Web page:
New Study Shows Shy People Make More Friends In Online Gaming
Ben Jones / 6 years ago
A new study confirms what many of you may have already assumed/believed about shy people who frequently play video games online: They are more likely to gain friends in a virtual setting than in real life.
According to VG Researcher, the study—it was performed by a German university (the University of Münster)—focused on “the relationship between online videogame [sic] involvement and gaming-related friendship among emotionally sensitive individuals.” They polled a total of 396 respondents through a telephone survey in March and April 2013, during which they found that “emotionally sensitive players are using online gaming spaces differently from their less emotionally sensitive counterparts.”
In other words, they are creating more friendships online than they more socially active counterparts. Part of the reason for that, the study claims, is that shyer people “overcome their traditional social difficulties and generate new friendships as well as strengthen old ones.” Without being thrust into sometimes-awkward face-to-face interactions, people with social anxieties can exercise more freedom in an online setting. They can speak with whoever they want and however they want, though more important than that is the fact that they’re talking to others about something they all find interesting: the game itself.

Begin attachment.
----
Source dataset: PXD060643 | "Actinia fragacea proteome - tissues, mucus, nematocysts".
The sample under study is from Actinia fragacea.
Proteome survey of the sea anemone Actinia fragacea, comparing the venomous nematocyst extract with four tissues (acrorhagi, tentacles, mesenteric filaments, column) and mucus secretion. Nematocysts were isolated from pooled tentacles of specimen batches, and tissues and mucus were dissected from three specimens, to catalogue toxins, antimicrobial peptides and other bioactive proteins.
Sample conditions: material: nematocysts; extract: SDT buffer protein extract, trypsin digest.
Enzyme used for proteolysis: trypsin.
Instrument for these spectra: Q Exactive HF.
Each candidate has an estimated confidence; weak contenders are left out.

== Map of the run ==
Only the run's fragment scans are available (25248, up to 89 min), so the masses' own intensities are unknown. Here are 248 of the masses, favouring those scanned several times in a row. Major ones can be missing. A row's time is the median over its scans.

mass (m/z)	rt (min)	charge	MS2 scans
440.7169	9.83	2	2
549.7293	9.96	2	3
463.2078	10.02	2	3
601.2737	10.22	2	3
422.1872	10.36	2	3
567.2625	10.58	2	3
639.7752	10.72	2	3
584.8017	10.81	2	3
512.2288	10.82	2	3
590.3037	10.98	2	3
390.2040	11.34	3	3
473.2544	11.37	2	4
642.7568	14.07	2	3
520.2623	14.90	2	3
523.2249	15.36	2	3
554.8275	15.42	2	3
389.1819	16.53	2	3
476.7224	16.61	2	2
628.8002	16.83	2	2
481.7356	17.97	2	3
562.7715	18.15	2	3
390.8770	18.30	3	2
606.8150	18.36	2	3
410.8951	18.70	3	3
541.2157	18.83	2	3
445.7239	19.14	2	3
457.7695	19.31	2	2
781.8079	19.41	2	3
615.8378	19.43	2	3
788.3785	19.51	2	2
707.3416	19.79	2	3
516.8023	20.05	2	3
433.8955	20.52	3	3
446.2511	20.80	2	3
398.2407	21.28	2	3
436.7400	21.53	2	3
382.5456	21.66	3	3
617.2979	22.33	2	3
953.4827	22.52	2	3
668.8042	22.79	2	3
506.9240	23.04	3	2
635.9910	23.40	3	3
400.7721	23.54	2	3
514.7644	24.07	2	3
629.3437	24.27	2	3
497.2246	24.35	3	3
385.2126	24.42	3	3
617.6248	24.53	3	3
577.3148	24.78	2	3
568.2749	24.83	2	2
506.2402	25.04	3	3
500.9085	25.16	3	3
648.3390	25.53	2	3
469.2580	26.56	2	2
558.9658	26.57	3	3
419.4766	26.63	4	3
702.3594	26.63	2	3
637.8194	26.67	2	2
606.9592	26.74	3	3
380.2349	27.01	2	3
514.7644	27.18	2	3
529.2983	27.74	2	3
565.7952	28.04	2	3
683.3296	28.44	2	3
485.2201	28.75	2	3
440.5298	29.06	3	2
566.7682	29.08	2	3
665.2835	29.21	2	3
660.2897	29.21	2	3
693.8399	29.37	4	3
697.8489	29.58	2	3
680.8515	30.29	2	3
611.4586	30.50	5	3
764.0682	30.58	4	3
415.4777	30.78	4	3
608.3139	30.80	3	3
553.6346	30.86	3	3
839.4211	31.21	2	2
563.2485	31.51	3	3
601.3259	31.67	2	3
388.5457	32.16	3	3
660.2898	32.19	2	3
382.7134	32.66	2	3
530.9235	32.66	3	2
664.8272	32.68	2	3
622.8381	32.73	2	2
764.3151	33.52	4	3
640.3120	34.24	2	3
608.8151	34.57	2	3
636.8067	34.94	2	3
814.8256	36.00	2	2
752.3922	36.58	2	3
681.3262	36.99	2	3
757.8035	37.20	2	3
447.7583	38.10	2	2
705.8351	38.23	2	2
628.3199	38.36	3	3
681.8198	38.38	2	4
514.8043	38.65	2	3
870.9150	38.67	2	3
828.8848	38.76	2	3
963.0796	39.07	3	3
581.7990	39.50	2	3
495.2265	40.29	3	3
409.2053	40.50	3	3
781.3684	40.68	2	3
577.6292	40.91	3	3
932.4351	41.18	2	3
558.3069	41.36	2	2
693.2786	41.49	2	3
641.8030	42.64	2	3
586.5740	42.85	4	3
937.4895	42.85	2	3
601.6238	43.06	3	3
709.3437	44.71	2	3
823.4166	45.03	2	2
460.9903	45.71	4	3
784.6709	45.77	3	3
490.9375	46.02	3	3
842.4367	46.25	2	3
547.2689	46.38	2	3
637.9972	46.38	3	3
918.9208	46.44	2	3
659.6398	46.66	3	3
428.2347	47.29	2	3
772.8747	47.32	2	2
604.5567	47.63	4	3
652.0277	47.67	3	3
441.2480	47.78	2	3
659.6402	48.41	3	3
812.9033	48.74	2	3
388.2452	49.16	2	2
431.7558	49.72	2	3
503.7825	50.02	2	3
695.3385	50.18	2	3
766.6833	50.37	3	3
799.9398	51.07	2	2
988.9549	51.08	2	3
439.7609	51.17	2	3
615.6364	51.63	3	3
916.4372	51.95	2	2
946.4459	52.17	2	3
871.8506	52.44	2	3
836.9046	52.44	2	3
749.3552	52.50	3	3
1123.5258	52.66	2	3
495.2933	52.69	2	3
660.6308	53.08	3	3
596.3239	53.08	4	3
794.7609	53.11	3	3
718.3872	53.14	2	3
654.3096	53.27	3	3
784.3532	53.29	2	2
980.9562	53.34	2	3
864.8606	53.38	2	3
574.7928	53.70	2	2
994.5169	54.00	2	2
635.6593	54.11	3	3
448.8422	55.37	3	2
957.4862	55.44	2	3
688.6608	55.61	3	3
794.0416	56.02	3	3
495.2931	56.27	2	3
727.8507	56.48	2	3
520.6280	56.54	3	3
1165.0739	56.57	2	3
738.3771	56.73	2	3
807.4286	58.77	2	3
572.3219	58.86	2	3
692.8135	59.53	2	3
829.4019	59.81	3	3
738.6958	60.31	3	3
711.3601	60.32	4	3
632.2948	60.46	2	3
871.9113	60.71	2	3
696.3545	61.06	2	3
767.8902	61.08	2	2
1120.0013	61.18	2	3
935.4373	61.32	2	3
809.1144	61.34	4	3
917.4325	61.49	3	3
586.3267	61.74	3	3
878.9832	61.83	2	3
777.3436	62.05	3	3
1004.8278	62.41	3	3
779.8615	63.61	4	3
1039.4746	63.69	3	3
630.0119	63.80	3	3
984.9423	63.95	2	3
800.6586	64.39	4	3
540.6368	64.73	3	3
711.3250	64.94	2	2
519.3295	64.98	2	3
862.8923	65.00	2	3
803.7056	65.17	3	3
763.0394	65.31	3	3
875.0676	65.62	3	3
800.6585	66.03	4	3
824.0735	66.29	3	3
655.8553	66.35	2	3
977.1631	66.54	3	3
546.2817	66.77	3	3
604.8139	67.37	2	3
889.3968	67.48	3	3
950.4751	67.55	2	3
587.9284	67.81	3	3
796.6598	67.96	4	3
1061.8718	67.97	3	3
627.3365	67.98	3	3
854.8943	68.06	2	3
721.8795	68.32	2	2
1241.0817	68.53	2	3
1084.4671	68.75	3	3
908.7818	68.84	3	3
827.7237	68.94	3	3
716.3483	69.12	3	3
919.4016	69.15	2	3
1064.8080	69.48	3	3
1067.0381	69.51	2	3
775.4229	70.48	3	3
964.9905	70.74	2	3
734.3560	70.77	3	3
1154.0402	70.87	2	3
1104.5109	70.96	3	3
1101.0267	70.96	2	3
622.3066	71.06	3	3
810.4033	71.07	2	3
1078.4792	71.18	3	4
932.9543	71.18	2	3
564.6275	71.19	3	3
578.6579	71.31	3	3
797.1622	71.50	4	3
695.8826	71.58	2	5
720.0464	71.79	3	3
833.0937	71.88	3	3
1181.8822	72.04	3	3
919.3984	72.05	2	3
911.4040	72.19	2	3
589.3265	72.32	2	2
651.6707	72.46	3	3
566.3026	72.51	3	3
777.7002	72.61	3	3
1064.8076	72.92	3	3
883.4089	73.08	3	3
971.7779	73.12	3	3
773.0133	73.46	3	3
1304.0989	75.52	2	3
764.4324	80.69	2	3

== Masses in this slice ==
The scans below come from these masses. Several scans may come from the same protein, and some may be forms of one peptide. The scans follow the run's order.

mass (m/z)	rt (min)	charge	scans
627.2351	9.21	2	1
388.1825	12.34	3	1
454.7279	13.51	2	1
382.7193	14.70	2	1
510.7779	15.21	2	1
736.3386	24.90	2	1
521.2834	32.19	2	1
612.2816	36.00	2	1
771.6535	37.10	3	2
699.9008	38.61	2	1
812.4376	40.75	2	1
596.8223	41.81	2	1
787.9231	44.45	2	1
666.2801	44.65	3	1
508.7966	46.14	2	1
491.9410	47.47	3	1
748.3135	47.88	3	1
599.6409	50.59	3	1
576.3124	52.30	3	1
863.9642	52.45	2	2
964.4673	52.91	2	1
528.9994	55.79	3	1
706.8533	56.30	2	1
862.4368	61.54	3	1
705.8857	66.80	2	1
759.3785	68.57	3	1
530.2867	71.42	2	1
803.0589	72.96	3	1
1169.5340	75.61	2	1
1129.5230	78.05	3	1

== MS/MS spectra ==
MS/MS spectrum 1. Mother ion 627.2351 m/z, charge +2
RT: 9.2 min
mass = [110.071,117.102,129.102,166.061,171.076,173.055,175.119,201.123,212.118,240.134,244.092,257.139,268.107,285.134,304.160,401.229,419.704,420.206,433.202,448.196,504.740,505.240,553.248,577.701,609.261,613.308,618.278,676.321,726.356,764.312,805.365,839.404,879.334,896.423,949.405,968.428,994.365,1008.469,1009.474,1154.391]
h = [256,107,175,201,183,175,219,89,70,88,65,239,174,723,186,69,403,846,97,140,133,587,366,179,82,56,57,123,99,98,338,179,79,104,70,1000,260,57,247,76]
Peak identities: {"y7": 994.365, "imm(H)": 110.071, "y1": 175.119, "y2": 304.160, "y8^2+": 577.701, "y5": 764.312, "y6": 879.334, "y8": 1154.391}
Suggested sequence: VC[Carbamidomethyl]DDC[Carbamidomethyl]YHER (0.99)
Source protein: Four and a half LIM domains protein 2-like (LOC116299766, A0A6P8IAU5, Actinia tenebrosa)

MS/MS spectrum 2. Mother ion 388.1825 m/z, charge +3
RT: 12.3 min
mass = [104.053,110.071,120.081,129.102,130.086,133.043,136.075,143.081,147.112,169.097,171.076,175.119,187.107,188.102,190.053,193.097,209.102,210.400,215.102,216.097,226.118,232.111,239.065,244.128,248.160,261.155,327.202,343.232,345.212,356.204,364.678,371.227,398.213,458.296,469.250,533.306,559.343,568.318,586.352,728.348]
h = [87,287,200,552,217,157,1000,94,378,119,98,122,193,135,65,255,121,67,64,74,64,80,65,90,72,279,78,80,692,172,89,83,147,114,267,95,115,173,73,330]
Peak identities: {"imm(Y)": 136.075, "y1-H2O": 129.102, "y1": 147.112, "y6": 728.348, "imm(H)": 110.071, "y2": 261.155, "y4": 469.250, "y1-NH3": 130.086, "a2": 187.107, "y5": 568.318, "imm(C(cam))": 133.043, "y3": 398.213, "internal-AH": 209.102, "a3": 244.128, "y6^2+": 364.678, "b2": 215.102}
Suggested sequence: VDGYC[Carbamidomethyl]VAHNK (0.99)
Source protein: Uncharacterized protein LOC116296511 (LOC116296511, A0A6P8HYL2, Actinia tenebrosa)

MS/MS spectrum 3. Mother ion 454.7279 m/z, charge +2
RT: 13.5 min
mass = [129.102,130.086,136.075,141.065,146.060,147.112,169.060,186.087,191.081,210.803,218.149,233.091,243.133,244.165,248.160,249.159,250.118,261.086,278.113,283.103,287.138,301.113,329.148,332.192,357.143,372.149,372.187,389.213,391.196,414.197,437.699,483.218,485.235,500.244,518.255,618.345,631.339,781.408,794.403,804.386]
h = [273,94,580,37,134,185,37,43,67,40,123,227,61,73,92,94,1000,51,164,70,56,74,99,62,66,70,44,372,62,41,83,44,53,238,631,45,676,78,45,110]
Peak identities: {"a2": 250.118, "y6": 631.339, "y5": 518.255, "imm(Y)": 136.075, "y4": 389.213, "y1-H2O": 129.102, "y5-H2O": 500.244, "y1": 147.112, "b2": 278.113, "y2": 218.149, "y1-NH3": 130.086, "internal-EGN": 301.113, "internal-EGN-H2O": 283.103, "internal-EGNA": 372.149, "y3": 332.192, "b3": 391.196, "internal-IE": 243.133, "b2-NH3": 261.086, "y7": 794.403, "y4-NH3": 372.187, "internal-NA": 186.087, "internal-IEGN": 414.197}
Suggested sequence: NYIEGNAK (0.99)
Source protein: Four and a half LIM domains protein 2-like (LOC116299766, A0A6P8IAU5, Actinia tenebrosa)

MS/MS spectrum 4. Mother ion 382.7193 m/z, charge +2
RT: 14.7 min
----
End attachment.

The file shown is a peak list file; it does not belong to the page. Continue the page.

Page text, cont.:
Just look to the latest Bungie game, Destiny, for example. While this first-person shooter can be enjoyed as a single-player experience through the campaign mode, it (like many other games of its ilk released of late) is far more entertaining when played with others online. And it’s not difficult to imagine that the shyer people out there playing the game are forging new relationships while also trying to grind their character to the next level for a new weapon, armor upgrade, etc. To be frank, can you think of a better way to accomplish all of this? Surely doing it by yourself can be fun, but is it as much fun as doing it with other players? No.
Although it may seem obvious, the importance of anonymity also helps for shy people in feeling more comfortable at the gaming aspect, too. This is something stressed at InterCasino, an online gaming platform where users can disclose as much information about themselves as they’d like. As long as you sign up with the proper details, the rest of how you present yourself is in your hands, and that goes for whether you do something single-player like slots or go up against actual opponents in the live casino. It’s the latter that can be a bit more intimidating to players, so playing online feels more comfortable and relaxed as you can go at your own pace and choose how involved you want to get.
What do you, the reader, think about this study and its results? Does it simply confirm what you already thought or do you think it was worth putting a study like this together? Let us know in the comments!